· The Board considered a request from MID for a permanent waiver from a California law that prohibits one company from operating more than one racetrack or Advance Deposit Wagering service. MID obtained the Santa Anita, Golden Gate , and XpressBet operations this year through bankruptcy proceedings for its subsidiary, MEC, and is operating all three under a temporary waiver from the CHRB. MID submitted a business plan to the Board that focused more on the parent company’s operation than those of its subsidiaries. The commissioners asked Santa Anita President George Haines, Golden Gate General Manager Robert Hartman , and Daruty for more details on the California operations. The commissioners pressed the MID representatives to explain why a waiver would best serve the public interest.

Daruty repeated in various ways the argument that a large company like MID with multiple racing assets has more resources, leverage, and commitment than a stand-alone operation, all of which benefit the industry and the public through greater investments and services.

Chairman Brackpool said the considerations essentially boil down to seven issues that he, for one, would need to have addressed as conditions for any waiver:

1 Some level of detail must be provided on a meet-by-meet or annual basis as to each racing association’s finances, including the amounts allocated for marketing.

2 Unresolved debts from the MEC bankruptcy need to be settled between MID and other California racing entities.

3 MID must provide some appropriate financial guarantees reflecting the extensive financial obligations of a company operating three different racing entities in California .

4 MID must follow through with its promised installation of a new main track at Santa Anita and commit to a high level of continuing maintenance of that new surface.

5 Santa Anita must spell out the cost and what it will charge for keeping its stable area open for auxiliary training during other race meets.

6 There must be some provision for what will happen to the waiver if MID were to sell or close any of the three California operations.

7 In conjunction with the rest of the industry, particularly TVG, MID must commit to widening the television distribution of Santa Anita races.

The chairman instructed the CHRB staff to work with Daruty and others at MID on developing the precise language and details for these seven conditions for Board consideration in October.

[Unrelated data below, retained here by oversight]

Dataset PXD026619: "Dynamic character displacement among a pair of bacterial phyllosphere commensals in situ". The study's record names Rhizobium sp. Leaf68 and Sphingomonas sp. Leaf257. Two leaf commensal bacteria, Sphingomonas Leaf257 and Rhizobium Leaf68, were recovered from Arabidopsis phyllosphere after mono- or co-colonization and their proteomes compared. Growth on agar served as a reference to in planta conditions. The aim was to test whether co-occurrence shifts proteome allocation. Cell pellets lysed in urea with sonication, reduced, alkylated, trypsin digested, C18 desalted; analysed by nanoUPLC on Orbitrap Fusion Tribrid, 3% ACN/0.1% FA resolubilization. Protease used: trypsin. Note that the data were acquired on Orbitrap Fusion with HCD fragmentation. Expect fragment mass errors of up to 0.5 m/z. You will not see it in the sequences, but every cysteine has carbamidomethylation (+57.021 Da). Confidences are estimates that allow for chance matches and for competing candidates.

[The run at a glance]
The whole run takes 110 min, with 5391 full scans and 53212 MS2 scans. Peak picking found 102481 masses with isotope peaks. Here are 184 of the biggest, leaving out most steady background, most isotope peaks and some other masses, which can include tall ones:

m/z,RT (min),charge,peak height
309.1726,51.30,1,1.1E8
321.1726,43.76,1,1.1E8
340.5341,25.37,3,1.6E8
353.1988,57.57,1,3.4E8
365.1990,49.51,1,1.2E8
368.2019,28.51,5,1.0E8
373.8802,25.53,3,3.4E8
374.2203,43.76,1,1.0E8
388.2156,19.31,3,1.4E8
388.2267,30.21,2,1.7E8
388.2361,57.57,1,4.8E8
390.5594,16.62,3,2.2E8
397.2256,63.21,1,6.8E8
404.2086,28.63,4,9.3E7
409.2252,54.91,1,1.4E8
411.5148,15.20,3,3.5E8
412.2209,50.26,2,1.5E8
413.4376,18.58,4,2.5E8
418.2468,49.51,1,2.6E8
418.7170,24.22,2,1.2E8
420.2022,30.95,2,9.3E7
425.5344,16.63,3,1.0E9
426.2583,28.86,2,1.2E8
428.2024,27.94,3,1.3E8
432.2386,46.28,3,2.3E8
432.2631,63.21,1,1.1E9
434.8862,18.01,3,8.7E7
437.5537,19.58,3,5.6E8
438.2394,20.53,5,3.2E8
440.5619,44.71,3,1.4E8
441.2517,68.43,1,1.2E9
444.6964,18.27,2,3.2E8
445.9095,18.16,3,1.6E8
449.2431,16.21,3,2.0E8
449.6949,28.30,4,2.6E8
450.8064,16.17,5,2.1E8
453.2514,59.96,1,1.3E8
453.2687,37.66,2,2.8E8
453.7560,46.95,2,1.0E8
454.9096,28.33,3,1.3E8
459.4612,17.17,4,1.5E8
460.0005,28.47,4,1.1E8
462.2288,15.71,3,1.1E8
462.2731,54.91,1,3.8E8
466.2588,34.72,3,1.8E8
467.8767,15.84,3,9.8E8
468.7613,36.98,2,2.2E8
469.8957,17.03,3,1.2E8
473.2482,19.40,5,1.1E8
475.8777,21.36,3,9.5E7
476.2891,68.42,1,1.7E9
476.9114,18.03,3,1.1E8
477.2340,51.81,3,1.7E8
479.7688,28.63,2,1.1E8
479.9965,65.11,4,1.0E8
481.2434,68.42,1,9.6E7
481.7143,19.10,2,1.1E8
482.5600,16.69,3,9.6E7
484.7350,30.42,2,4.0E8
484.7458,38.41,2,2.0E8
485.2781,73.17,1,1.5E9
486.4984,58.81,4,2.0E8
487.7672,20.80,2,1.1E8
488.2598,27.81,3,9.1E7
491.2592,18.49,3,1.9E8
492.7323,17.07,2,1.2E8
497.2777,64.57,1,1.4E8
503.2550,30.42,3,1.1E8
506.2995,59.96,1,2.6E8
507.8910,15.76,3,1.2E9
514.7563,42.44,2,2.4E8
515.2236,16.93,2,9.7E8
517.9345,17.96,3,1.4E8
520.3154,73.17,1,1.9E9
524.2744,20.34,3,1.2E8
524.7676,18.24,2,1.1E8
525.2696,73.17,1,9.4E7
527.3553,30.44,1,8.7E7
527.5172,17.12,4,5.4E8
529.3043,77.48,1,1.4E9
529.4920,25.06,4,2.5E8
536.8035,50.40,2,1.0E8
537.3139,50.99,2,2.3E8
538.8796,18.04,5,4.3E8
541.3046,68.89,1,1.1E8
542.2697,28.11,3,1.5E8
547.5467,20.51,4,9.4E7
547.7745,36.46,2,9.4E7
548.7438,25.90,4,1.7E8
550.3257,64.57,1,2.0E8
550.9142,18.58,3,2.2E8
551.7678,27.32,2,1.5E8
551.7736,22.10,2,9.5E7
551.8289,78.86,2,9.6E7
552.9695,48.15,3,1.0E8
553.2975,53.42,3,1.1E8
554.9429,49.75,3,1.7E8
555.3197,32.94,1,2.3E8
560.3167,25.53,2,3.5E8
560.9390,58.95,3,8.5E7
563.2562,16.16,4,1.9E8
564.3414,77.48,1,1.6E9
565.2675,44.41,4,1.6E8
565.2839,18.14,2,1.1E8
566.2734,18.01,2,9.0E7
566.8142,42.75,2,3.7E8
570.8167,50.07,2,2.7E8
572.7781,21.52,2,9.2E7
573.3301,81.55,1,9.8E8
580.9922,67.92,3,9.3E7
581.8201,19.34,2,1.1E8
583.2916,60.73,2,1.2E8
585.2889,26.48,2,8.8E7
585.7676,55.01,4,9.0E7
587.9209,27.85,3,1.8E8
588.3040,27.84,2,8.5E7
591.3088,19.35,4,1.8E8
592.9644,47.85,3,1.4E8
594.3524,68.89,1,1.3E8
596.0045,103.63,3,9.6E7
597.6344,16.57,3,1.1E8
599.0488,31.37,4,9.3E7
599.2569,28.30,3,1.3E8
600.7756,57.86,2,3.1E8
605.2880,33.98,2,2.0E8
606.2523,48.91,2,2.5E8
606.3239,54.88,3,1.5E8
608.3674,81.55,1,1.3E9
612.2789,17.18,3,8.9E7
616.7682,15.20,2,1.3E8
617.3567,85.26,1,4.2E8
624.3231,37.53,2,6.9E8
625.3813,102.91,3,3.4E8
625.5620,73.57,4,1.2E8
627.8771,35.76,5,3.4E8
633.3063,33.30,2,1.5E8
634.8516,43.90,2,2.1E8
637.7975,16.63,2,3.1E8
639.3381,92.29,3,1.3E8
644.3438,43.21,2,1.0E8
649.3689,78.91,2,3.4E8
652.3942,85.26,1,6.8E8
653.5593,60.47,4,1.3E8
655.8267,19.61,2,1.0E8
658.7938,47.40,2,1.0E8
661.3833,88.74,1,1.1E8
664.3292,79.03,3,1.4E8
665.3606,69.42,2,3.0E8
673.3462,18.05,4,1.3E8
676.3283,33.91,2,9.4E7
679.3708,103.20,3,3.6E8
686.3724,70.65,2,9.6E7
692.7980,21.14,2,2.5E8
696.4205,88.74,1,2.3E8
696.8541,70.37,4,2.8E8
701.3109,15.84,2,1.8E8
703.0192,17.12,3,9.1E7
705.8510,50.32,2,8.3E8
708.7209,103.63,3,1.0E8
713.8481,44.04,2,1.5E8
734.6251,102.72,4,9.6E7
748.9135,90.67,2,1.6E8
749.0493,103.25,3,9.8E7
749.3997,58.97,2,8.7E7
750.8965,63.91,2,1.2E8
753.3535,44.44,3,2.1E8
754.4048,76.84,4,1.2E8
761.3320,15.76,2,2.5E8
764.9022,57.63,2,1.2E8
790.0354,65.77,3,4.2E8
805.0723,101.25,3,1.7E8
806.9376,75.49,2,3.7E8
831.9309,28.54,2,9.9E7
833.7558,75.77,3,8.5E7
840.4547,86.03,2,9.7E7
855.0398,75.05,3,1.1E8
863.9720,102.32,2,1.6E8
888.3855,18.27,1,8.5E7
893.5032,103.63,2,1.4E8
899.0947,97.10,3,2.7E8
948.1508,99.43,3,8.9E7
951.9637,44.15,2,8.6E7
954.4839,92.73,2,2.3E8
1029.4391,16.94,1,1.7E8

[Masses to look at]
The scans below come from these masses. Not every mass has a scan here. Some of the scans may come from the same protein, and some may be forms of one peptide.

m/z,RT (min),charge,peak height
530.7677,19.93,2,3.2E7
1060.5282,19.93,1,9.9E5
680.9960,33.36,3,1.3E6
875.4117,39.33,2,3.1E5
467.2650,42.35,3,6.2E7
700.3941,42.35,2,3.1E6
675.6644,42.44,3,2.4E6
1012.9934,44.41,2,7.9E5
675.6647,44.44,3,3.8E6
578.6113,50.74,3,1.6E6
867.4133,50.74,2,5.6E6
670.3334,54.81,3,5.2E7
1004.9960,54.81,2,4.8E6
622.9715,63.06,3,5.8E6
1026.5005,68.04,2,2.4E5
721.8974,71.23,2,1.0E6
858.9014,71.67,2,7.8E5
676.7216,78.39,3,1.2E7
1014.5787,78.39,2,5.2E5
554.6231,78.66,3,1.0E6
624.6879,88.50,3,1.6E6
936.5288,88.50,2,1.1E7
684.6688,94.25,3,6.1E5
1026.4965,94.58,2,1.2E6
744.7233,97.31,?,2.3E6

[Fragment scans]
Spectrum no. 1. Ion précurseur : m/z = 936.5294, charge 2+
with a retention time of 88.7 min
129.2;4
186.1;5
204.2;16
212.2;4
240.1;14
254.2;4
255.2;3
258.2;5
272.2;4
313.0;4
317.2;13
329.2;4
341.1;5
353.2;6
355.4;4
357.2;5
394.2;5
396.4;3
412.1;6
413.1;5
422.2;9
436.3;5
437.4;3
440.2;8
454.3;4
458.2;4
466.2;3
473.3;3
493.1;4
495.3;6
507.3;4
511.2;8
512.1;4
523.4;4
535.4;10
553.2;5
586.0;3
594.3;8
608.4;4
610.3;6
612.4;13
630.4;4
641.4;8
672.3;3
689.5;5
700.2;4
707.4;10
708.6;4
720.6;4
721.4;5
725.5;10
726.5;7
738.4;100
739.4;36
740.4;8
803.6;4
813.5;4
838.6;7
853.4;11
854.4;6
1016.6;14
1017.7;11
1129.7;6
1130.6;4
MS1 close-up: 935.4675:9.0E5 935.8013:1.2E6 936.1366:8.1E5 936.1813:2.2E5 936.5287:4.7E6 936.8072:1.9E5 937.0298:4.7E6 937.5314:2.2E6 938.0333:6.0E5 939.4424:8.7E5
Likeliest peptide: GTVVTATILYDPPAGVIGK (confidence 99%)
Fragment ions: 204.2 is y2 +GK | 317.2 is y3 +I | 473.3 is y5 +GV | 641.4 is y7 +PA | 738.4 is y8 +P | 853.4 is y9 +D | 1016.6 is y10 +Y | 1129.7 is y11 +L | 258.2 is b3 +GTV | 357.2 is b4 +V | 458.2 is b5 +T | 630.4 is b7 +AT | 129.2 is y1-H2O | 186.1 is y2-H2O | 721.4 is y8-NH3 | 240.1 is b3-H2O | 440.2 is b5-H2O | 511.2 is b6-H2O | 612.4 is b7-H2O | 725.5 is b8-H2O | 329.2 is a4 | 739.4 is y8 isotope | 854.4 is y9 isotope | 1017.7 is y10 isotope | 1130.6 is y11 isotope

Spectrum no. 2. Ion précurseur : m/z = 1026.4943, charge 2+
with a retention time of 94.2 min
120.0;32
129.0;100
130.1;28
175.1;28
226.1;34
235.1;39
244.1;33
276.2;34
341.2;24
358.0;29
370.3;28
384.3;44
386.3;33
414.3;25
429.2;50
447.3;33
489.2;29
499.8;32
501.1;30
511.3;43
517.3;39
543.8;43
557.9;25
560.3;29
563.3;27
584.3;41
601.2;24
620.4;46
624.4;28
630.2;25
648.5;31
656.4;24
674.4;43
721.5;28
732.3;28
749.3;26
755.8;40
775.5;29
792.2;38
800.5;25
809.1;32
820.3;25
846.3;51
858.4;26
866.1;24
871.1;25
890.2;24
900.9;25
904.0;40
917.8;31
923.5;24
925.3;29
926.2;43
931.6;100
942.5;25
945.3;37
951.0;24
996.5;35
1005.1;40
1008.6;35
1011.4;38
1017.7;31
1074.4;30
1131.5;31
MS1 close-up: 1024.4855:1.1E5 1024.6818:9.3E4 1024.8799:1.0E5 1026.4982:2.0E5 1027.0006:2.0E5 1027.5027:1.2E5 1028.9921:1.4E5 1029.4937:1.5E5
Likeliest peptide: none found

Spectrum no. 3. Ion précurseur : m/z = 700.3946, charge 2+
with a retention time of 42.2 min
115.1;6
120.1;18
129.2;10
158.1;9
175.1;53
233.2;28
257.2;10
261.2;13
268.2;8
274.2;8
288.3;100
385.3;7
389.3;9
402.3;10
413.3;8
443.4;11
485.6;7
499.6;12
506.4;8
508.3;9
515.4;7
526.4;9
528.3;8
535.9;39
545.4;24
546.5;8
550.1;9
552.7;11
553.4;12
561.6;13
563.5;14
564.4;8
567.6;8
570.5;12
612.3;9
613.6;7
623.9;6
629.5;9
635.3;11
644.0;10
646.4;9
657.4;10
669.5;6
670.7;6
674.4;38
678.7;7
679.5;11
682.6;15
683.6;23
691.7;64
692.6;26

· The Board adopted an amendment to CHRB Rule 1844 modifying the permitted levels for procaine from procaine penicillin. Under the new rule, the administrative level of procaine permitted in the post-race sample is increased and will not result in a penalty if the treated horse meets certain conditions, including surveillance for six hours prior to a race. Procaine as a local anesthetic is better known as Novacain. Studies show the local anesthetic effect of procaine is no longer present beyond three hours after administration even in combination with epinephrine. Six-hour surveillance will eliminate any chance of improper use of procaine. This change allows for the horse to receive the best medical treatment without compromising the integrity of racing.

· The Board approved the license application for Hollywood Park to run its fall meet from November 3 through December 19, 2010. The meet will offer three night programs beginning with the opening program, Thursday, November 4, and followed by two Friday night programs on November 12 and 19. Hollywood Park will offer simulcast-only wagering without live racing on all Wednesdays in November, resulting in four-day race weeks in November. Five-day race weeks to include Wednesdays are planned for December.

· The Board authorized the Fresno District Fair to relocate its simulcast wagering operation into another, smaller facility on the fairgrounds, while providing overlapping operations in both buildings during a transition period.

· The racing commissioners voted unanimously to “have the will of the Board conveyed to the Governor’s Office that California Horse Racing Board critical contractors (i.e. stewards, veterinarians and other contract personnel) receive compensation for services rendered from monies received from the wagering public to ensure the continuation of horse racing in California .” Chairman Brackpool explained that even though CHRB operations are funded by the industry, not the State General Fund, CHRB contractors have been ordered included in the general non-payment order for contractors during the budget impasse. CHRB Executive Director Kirk Breed was instructed to convey to the Administration the Board’s desire to pay its contractors immediately. #